Because now. Now I think it’s safe to say that he and his sister get on amazingly well. She is patient with him, and kind to him, and she loves him so fiercely that sometimes he has to ask for room the breathe. He has taught her that everyone is different. That you have to wait for people to finish talking (because if you are him, you are gonna go right back to the start because you can stop half way and be expected to pick up where you left off), he has taught her to be kind and patient. They are an excellent match, and I’m fucking buzzing that

I made them.

And I’m proud of how well we have moved through that time. Because it was hard. And it was trying. And Fraser won’t remember it well at all, but I will. That sticks with me like it was yesterday. The mistakes I made. The things I tried to force because society says so.

The day I was told he was being referred I fucked the whole rule book out the window. And it’s the best thing I ever did. I don’t give a shit how much screen time they have, Fraser uses that to self regulate. I don’t enforce food that no one will eat, because there is no point. I make what everyone likes and now and again someone surprises me with trying something new. And that’s cool. Yeah. I do quite often make 3 different meals. But that’s what they need. And I do quite often forget that Fern isn’t autistic and will try new things, so I have to share my tea with her, but that’s ok. Because I’m still learning.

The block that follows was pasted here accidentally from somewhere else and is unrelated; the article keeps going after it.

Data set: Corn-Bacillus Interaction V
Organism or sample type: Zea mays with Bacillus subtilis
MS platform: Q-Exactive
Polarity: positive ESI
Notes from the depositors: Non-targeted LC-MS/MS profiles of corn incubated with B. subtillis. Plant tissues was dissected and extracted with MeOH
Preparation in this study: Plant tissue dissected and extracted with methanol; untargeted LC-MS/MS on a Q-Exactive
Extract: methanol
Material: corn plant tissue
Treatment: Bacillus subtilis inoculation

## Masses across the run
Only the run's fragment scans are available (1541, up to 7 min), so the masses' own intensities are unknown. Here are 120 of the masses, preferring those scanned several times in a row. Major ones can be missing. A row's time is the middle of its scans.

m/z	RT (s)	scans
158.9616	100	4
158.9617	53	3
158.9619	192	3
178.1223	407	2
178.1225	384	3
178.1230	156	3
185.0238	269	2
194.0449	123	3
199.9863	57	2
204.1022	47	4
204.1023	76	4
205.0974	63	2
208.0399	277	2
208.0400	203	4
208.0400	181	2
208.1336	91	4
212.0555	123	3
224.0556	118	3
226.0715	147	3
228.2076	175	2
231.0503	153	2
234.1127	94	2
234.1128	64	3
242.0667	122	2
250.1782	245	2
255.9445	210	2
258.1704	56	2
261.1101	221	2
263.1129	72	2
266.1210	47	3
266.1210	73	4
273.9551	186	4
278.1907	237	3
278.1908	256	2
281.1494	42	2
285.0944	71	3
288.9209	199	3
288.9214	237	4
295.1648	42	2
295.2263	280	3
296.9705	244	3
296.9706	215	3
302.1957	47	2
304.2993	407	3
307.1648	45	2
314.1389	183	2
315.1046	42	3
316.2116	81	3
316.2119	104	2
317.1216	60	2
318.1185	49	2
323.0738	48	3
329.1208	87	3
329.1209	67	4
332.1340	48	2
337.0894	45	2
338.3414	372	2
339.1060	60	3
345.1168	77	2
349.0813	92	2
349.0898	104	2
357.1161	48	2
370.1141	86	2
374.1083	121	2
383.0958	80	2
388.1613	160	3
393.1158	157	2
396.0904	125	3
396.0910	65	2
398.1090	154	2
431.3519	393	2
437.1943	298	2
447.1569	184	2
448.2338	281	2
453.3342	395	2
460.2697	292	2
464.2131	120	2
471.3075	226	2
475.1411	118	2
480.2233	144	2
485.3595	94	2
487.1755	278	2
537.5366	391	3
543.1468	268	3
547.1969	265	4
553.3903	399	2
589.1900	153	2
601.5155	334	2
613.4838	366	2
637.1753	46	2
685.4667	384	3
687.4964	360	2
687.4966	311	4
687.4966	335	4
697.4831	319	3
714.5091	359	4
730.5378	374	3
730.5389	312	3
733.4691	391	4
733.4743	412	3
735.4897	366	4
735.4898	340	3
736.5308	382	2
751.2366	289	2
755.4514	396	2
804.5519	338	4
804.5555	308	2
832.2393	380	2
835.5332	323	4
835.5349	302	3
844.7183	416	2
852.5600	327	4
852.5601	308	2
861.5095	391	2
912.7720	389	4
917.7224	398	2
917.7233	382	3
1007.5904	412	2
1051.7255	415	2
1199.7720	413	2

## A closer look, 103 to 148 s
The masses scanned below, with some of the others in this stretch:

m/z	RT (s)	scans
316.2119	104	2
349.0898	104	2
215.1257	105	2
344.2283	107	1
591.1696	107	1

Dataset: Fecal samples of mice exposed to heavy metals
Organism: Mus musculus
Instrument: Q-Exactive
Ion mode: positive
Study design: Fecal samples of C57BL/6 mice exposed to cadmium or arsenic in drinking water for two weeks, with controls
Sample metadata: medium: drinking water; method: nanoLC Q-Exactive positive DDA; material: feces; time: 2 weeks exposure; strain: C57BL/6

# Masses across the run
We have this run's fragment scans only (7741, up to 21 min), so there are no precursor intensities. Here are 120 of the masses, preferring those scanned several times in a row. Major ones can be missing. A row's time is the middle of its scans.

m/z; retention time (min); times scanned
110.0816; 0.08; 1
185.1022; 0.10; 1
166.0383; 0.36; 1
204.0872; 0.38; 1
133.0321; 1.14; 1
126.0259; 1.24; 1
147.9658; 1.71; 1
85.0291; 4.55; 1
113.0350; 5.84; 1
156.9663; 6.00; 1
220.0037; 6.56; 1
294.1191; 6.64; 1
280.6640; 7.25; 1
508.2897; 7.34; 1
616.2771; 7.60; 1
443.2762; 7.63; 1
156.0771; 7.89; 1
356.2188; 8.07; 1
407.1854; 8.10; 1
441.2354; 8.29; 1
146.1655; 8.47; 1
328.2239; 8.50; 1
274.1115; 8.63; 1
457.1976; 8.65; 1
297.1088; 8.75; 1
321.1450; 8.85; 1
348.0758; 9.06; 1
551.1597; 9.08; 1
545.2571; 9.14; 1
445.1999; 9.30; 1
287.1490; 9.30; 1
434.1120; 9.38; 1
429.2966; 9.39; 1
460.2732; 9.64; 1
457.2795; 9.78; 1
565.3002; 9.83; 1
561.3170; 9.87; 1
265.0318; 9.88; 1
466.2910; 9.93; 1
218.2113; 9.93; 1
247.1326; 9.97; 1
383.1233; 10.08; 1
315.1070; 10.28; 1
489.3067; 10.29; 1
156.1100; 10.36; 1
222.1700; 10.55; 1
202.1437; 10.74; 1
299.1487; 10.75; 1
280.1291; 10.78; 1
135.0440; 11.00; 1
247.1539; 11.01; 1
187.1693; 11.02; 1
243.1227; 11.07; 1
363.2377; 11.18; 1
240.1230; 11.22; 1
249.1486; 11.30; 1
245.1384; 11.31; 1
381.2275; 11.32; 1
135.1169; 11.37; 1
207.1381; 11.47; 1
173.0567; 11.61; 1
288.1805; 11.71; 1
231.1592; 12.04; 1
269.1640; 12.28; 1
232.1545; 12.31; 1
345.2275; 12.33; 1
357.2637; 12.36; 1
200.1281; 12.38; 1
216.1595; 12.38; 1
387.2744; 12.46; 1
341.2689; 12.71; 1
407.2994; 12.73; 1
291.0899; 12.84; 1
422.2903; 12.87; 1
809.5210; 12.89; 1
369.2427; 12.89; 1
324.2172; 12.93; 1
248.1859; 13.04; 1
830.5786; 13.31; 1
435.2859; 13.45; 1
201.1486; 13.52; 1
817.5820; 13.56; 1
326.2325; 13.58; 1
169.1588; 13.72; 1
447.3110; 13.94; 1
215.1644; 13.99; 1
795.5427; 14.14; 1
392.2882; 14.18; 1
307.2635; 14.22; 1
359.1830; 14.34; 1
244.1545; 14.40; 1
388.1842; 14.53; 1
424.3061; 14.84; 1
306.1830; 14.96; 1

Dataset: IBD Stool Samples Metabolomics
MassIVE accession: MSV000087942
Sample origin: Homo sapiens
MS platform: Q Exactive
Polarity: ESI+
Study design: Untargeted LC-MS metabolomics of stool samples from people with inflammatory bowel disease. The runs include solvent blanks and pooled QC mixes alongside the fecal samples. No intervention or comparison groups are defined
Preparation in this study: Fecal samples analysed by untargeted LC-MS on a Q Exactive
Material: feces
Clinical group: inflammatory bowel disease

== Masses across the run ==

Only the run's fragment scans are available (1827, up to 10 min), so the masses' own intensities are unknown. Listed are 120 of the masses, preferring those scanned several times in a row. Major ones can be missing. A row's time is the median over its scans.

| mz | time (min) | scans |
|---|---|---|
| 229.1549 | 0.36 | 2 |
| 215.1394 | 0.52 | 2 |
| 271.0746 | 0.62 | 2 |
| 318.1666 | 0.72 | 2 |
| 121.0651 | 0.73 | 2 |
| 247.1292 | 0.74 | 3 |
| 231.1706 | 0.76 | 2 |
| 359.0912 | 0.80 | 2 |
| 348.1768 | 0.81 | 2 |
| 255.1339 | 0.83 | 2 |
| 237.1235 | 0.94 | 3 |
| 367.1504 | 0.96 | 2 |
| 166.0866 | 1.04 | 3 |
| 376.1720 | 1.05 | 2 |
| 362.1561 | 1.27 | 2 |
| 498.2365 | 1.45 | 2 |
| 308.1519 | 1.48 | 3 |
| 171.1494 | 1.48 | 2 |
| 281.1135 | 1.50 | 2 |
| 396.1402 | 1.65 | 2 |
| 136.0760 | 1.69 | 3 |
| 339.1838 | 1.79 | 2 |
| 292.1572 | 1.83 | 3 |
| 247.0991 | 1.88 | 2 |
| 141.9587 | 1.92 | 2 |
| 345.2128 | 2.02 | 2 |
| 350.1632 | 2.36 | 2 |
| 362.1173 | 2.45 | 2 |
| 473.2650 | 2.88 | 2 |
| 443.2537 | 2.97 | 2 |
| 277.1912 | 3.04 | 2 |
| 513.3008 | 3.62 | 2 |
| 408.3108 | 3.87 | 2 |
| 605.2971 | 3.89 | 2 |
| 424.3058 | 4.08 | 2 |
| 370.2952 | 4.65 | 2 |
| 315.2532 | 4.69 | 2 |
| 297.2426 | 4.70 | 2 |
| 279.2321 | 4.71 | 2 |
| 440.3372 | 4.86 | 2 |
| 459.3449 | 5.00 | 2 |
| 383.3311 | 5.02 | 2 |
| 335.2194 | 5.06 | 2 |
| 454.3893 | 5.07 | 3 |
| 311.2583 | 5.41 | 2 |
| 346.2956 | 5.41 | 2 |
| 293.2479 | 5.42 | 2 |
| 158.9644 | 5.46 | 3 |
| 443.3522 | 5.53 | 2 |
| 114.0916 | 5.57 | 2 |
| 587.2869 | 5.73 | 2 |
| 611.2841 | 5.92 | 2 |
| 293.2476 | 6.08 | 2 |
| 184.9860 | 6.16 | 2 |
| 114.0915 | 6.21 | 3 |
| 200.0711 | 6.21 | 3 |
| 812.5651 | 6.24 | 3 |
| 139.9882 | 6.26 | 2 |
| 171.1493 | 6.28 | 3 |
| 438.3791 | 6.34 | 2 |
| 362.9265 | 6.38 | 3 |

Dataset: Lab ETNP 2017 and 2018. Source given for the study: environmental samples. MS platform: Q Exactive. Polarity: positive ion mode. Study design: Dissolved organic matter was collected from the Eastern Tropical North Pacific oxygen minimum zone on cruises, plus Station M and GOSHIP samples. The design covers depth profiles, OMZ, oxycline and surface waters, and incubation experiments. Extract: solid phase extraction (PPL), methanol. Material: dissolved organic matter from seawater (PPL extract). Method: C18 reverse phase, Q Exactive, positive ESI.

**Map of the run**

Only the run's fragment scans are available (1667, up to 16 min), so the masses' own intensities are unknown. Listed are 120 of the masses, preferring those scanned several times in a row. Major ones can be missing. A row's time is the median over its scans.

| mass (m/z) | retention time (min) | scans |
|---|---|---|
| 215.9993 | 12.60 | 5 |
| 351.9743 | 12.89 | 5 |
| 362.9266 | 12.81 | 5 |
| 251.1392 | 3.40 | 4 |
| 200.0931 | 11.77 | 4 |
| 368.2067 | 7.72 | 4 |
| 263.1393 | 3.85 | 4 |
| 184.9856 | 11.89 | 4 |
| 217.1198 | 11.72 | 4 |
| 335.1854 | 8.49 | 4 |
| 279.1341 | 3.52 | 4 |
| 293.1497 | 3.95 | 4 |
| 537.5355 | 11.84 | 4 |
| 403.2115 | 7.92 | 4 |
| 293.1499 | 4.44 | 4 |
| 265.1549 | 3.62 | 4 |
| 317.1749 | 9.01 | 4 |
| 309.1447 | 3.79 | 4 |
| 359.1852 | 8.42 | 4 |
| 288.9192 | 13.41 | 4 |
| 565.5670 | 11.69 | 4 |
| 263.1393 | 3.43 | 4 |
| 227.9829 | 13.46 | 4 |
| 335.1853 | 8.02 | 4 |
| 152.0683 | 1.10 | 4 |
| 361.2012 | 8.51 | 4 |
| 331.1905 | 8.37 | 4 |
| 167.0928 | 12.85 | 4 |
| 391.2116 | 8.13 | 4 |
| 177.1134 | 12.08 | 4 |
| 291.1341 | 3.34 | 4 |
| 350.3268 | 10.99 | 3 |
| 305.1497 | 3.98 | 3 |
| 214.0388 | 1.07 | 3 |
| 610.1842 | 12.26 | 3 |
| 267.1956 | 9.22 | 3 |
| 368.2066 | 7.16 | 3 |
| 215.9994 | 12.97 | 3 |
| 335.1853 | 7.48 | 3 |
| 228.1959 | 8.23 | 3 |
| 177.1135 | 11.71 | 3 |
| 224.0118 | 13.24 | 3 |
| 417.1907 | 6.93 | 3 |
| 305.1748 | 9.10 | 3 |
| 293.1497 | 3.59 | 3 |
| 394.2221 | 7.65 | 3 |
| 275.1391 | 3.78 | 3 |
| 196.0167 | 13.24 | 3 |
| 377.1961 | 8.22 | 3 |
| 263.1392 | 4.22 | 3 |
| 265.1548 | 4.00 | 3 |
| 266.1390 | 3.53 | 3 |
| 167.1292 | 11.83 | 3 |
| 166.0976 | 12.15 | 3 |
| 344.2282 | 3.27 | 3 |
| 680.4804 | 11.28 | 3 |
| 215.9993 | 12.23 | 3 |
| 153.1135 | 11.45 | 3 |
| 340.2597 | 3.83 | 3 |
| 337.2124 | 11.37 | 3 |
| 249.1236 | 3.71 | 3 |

We always talk about how society isn’t set up to support new parents, and I know that, possibly a little sharper than most of my peers. Because no one should have to bring a baby home and just struggle on with their second. And yet somehow we all do. And we are never gentle with ourselves or our children.

They say killing bad Behavior with kindness is a good method for helping to your first born having a sibling. And I honestly can’t agree more. Showing kindness and understanding is the best way. The only way. But it’s also fucking hard 4 meltdowns in and trying to get breastfeeding right.

And if it takes me sharing this story, for just one other parent to feel like they can give themselves a pass for the day, to forgive themselves for yelling or crying in front of everyone or physically needing to be away from their entire family for an hour then it was worth it. Because I have done, and probably will continue to do all of that.

Our stories might not be the same, but there is no doubt they will have crossed over at points. Or even the very nature of how hard we each found it will resonate. It is ok to question yourself. It is ok to feel like you made an error. It is ok to wonder if you should have even had another child. It is ok to be scared. It is ok to feel like you could exit your home and not return. It’s all ok. You might feel all and every one of those things at any given point. And that doesn’t make you a bad person. That doesn’t mean you love less. Or that you are mentally ill. It means you are struggling in that moment. And struggling in that moment is ok. If we give ourselves permission to not be ok, then we might actually be nicer to ourselves. We might actually show ourselves a wee bit of kindness, or our partners a wee bit of kindness, because there is no doubt that the things that ran through my head went through my husbands head. Because how could they not. And even when I thought the worst things, they were fleeting.

I think when I give postpartum support to people, I come from a place of genuine understanding of how hard it can be second time around. And I thought that sharing my story might help. It might sound like your experience. And it’s always nice to have someone that you can relate to. Or someone that’s like you, even a wee bit.